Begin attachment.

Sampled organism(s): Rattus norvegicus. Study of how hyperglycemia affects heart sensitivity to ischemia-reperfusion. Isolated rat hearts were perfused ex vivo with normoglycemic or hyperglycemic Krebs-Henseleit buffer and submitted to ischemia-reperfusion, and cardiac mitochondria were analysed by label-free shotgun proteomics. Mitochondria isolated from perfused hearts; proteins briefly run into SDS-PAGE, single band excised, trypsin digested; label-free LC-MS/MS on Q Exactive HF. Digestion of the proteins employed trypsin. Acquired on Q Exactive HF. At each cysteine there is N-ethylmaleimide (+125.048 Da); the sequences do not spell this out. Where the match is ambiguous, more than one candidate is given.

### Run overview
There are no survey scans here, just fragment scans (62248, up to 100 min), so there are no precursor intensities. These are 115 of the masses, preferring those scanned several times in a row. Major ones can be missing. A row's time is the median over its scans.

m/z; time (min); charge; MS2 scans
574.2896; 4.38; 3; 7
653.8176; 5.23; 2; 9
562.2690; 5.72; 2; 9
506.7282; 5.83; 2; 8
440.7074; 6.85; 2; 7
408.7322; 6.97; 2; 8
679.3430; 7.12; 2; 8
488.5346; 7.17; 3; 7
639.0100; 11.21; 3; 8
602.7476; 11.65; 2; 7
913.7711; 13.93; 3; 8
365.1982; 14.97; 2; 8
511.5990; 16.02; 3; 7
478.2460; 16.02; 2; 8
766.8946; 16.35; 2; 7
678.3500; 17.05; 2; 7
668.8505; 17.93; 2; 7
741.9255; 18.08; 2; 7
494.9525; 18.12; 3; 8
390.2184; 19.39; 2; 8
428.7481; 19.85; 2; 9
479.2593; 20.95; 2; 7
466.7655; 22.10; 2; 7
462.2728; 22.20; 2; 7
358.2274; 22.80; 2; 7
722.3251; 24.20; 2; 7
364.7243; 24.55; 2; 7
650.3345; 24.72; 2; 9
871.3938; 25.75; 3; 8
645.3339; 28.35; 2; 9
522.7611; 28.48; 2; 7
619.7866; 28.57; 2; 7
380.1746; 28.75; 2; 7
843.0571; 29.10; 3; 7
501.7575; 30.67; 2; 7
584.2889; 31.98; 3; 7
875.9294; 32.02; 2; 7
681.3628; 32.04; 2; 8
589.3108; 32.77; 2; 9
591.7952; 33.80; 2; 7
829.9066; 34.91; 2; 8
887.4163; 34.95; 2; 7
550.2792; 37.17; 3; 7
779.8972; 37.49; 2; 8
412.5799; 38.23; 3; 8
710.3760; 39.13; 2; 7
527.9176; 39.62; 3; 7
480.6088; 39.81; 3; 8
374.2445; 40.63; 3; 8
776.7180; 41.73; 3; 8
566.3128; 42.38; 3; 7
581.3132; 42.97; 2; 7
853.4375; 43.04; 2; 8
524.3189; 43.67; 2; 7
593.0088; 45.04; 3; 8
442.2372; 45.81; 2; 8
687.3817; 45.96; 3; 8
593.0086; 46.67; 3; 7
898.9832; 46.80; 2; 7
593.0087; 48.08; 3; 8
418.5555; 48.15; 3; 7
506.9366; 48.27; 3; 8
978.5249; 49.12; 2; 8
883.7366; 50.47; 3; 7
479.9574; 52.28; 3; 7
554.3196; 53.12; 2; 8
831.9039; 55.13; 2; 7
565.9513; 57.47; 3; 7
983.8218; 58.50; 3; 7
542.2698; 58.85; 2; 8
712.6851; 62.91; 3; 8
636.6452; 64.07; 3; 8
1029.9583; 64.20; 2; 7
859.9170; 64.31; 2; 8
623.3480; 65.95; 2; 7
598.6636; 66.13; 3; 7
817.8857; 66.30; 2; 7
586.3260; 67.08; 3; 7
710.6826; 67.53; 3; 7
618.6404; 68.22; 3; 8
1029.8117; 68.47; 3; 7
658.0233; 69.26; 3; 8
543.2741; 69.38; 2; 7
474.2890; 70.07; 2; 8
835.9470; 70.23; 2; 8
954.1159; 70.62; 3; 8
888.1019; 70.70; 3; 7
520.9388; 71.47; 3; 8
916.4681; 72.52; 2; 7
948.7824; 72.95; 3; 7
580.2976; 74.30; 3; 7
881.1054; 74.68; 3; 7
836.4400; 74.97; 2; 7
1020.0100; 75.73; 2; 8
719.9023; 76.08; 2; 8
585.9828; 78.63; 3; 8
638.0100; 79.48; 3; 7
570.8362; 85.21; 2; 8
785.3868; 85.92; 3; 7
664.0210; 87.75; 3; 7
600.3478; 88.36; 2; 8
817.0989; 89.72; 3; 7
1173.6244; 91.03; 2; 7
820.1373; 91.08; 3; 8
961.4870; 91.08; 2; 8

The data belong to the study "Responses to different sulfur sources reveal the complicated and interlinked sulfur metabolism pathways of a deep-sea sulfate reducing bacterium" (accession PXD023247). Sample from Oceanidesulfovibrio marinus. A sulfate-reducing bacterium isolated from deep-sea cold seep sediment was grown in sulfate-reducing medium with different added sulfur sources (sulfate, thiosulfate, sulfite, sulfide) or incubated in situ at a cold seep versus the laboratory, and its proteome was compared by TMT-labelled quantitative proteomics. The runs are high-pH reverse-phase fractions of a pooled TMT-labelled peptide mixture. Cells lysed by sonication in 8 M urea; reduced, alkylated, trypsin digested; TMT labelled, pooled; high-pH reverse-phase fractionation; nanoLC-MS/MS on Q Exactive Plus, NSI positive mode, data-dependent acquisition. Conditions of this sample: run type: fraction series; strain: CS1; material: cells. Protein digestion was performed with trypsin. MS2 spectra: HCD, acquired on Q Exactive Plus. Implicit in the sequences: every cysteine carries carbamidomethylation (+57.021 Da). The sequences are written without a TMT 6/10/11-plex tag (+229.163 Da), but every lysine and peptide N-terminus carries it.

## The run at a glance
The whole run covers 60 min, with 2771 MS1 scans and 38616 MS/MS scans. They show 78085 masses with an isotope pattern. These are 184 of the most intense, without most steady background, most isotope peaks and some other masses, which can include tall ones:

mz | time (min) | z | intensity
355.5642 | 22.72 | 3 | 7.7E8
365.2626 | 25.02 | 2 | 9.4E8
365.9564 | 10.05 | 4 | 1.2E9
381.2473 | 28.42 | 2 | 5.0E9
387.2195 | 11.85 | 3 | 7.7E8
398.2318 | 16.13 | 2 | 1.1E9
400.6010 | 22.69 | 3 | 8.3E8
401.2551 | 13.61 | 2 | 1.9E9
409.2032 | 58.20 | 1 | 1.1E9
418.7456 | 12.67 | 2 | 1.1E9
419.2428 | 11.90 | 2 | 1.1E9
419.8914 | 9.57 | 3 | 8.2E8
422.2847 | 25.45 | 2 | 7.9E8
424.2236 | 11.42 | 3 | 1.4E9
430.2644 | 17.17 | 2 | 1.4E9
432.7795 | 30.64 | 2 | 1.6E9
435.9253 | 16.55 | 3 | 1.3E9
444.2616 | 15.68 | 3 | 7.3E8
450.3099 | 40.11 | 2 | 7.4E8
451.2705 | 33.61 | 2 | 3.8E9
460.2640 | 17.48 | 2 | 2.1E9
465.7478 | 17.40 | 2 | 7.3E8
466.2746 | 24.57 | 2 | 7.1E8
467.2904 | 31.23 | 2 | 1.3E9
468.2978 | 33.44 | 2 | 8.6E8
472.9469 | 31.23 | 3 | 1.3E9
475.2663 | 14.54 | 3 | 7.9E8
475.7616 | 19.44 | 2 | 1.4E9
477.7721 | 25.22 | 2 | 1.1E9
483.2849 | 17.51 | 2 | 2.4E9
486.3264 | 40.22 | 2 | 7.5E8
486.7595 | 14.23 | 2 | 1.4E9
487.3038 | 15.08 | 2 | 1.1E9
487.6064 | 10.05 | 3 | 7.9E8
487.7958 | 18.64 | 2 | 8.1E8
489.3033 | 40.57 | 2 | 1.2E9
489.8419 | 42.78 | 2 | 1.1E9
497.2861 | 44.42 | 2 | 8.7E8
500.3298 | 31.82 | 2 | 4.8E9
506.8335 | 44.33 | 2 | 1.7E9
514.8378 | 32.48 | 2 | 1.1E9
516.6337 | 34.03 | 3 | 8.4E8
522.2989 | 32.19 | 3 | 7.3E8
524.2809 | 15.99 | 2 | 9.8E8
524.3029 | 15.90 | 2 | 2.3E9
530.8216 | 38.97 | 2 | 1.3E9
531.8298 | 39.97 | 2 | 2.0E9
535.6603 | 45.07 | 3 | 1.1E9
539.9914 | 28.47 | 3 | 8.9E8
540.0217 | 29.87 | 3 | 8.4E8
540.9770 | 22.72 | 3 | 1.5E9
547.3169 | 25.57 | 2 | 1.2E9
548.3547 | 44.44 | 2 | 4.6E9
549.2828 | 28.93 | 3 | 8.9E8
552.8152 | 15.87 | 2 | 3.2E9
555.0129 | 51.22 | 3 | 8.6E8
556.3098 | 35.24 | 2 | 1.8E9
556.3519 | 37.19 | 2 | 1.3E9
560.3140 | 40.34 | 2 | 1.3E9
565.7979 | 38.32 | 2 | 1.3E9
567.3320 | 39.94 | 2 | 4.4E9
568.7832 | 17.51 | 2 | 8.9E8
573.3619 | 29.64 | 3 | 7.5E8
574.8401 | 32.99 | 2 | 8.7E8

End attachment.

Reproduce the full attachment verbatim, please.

Sampled organism(s): Rattus norvegicus. Study of how hyperglycemia affects heart sensitivity to ischemia-reperfusion. Isolated rat hearts were perfused ex vivo with normoglycemic or hyperglycemic Krebs-Henseleit buffer and submitted to ischemia-reperfusion, and cardiac mitochondria were analysed by label-free shotgun proteomics. Mitochondria isolated from perfused hearts; proteins briefly run into SDS-PAGE, single band excised, trypsin digested; label-free LC-MS/MS on Q Exactive HF. Digestion of the proteins employed trypsin. Acquired on Q Exactive HF. At each cysteine there is N-ethylmaleimide (+125.048 Da); the sequences do not spell this out. Where the match is ambiguous, more than one candidate is given.

### Run overview
There are no survey scans here, just fragment scans (62248, up to 100 min), so there are no precursor intensities. These are 115 of the masses, preferring those scanned several times in a row. Major ones can be missing. A row's time is the median over its scans.

m/z; time (min); charge; MS2 scans
574.2896; 4.38; 3; 7
653.8176; 5.23; 2; 9
562.2690; 5.72; 2; 9
506.7282; 5.83; 2; 8
440.7074; 6.85; 2; 7
408.7322; 6.97; 2; 8
679.3430; 7.12; 2; 8
488.5346; 7.17; 3; 7
639.0100; 11.21; 3; 8
602.7476; 11.65; 2; 7
913.7711; 13.93; 3; 8
365.1982; 14.97; 2; 8
511.5990; 16.02; 3; 7
478.2460; 16.02; 2; 8
766.8946; 16.35; 2; 7
678.3500; 17.05; 2; 7
668.8505; 17.93; 2; 7
741.9255; 18.08; 2; 7
494.9525; 18.12; 3; 8
390.2184; 19.39; 2; 8
428.7481; 19.85; 2; 9
479.2593; 20.95; 2; 7
466.7655; 22.10; 2; 7
462.2728; 22.20; 2; 7
358.2274; 22.80; 2; 7
722.3251; 24.20; 2; 7
364.7243; 24.55; 2; 7
650.3345; 24.72; 2; 9
871.3938; 25.75; 3; 8
645.3339; 28.35; 2; 9
522.7611; 28.48; 2; 7
619.7866; 28.57; 2; 7
380.1746; 28.75; 2; 7
843.0571; 29.10; 3; 7
501.7575; 30.67; 2; 7
584.2889; 31.98; 3; 7
875.9294; 32.02; 2; 7
681.3628; 32.04; 2; 8
589.3108; 32.77; 2; 9
591.7952; 33.80; 2; 7
829.9066; 34.91; 2; 8
887.4163; 34.95; 2; 7
550.2792; 37.17; 3; 7
779.8972; 37.49; 2; 8
412.5799; 38.23; 3; 8
710.3760; 39.13; 2; 7
527.9176; 39.62; 3; 7
480.6088; 39.81; 3; 8
374.2445; 40.63; 3; 8
776.7180; 41.73; 3; 8
566.3128; 42.38; 3; 7
581.3132; 42.97; 2; 7
853.4375; 43.04; 2; 8
524.3189; 43.67; 2; 7
593.0088; 45.04; 3; 8
442.2372; 45.81; 2; 8
687.3817; 45.96; 3; 8
593.0086; 46.67; 3; 7
898.9832; 46.80; 2; 7
593.0087; 48.08; 3; 8
418.5555; 48.15; 3; 7
506.9366; 48.27; 3; 8
978.5249; 49.12; 2; 8
883.7366; 50.47; 3; 7
479.9574; 52.28; 3; 7
554.3196; 53.12; 2; 8
831.9039; 55.13; 2; 7
565.9513; 57.47; 3; 7
983.8218; 58.50; 3; 7
542.2698; 58.85; 2; 8
712.6851; 62.91; 3; 8
636.6452; 64.07; 3; 8
1029.9583; 64.20; 2; 7
859.9170; 64.31; 2; 8
623.3480; 65.95; 2; 7
598.6636; 66.13; 3; 7
817.8857; 66.30; 2; 7
586.3260; 67.08; 3; 7
710.6826; 67.53; 3; 7
618.6404; 68.22; 3; 8
1029.8117; 68.47; 3; 7
658.0233; 69.26; 3; 8
543.2741; 69.38; 2; 7
474.2890; 70.07; 2; 8
835.9470; 70.23; 2; 8
954.1159; 70.62; 3; 8
888.1019; 70.70; 3; 7
520.9388; 71.47; 3; 8
916.4681; 72.52; 2; 7
948.7824; 72.95; 3; 7
580.2976; 74.30; 3; 7
881.1054; 74.68; 3; 7
836.4400; 74.97; 2; 7
1020.0100; 75.73; 2; 8
719.9023; 76.08; 2; 8
585.9828; 78.63; 3; 8
638.0100; 79.48; 3; 7
570.8362; 85.21; 2; 8
785.3868; 85.92; 3; 7
664.0210; 87.75; 3; 7
600.3478; 88.36; 2; 8
817.0989; 89.72; 3; 7
1173.6244; 91.03; 2; 7
820.1373; 91.08; 3; 8
961.4870; 91.08; 2; 8

The data belong to the study "Responses to different sulfur sources reveal the complicated and interlinked sulfur metabolism pathways of a deep-sea sulfate reducing bacterium" (accession PXD023247). Sample from Oceanidesulfovibrio marinus. A sulfate-reducing bacterium isolated from deep-sea cold seep sediment was grown in sulfate-reducing medium with different added sulfur sources (sulfate, thiosulfate, sulfite, sulfide) or incubated in situ at a cold seep versus the laboratory, and its proteome was compared by TMT-labelled quantitative proteomics. The runs are high-pH reverse-phase fractions of a pooled TMT-labelled peptide mixture. Cells lysed by sonication in 8 M urea; reduced, alkylated, trypsin digested; TMT labelled, pooled; high-pH reverse-phase fractionation; nanoLC-MS/MS on Q Exactive Plus, NSI positive mode, data-dependent acquisition. Conditions of this sample: run type: fraction series; strain: CS1; material: cells. Protein digestion was performed with trypsin. MS2 spectra: HCD, acquired on Q Exactive Plus. Implicit in the sequences: every cysteine carries carbamidomethylation (+57.021 Da). The sequences are written without a TMT 6/10/11-plex tag (+229.163 Da), but every lysine and peptide N-terminus carries it.

## The run at a glance
The whole run covers 60 min, with 2771 MS1 scans and 38616 MS/MS scans. They show 78085 masses with an isotope pattern. These are 184 of the most intense, without most steady background, most isotope peaks and some other masses, which can include tall ones:

mz | time (min) | z | intensity
355.5642 | 22.72 | 3 | 7.7E8
365.2626 | 25.02 | 2 | 9.4E8
365.9564 | 10.05 | 4 | 1.2E9
381.2473 | 28.42 | 2 | 5.0E9
387.2195 | 11.85 | 3 | 7.7E8
398.2318 | 16.13 | 2 | 1.1E9
400.6010 | 22.69 | 3 | 8.3E8
401.2551 | 13.61 | 2 | 1.9E9
409.2032 | 58.20 | 1 | 1.1E9
418.7456 | 12.67 | 2 | 1.1E9
419.2428 | 11.90 | 2 | 1.1E9
419.8914 | 9.57 | 3 | 8.2E8
422.2847 | 25.45 | 2 | 7.9E8
424.2236 | 11.42 | 3 | 1.4E9
430.2644 | 17.17 | 2 | 1.4E9
432.7795 | 30.64 | 2 | 1.6E9
435.9253 | 16.55 | 3 | 1.3E9
444.2616 | 15.68 | 3 | 7.3E8
450.3099 | 40.11 | 2 | 7.4E8
451.2705 | 33.61 | 2 | 3.8E9
460.2640 | 17.48 | 2 | 2.1E9
465.7478 | 17.40 | 2 | 7.3E8
466.2746 | 24.57 | 2 | 7.1E8
467.2904 | 31.23 | 2 | 1.3E9
468.2978 | 33.44 | 2 | 8.6E8
472.9469 | 31.23 | 3 | 1.3E9
475.2663 | 14.54 | 3 | 7.9E8
475.7616 | 19.44 | 2 | 1.4E9
477.7721 | 25.22 | 2 | 1.1E9
483.2849 | 17.51 | 2 | 2.4E9
486.3264 | 40.22 | 2 | 7.5E8
486.7595 | 14.23 | 2 | 1.4E9
487.3038 | 15.08 | 2 | 1.1E9
487.6064 | 10.05 | 3 | 7.9E8
487.7958 | 18.64 | 2 | 8.1E8
489.3033 | 40.57 | 2 | 1.2E9
489.8419 | 42.78 | 2 | 1.1E9
497.2861 | 44.42 | 2 | 8.7E8
500.3298 | 31.82 | 2 | 4.8E9
506.8335 | 44.33 | 2 | 1.7E9
514.8378 | 32.48 | 2 | 1.1E9
516.6337 | 34.03 | 3 | 8.4E8
522.2989 | 32.19 | 3 | 7.3E8
524.2809 | 15.99 | 2 | 9.8E8
524.3029 | 15.90 | 2 | 2.3E9
530.8216 | 38.97 | 2 | 1.3E9
531.8298 | 39.97 | 2 | 2.0E9
535.6603 | 45.07 | 3 | 1.1E9
539.9914 | 28.47 | 3 | 8.9E8
540.0217 | 29.87 | 3 | 8.4E8
540.9770 | 22.72 | 3 | 1.5E9
547.3169 | 25.57 | 2 | 1.2E9
548.3547 | 44.44 | 2 | 4.6E9
549.2828 | 28.93 | 3 | 8.9E8
552.8152 | 15.87 | 2 | 3.2E9
555.0129 | 51.22 | 3 | 8.6E8
556.3098 | 35.24 | 2 | 1.8E9
556.3519 | 37.19 | 2 | 1.3E9
560.3140 | 40.34 | 2 | 1.3E9
565.7979 | 38.32 | 2 | 1.3E9
567.3320 | 39.94 | 2 | 4.4E9
568.7832 | 17.51 | 2 | 8.9E8
573.3619 | 29.64 | 3 | 7.5E8
574.8401 | 32.99 | 2 | 8.7E8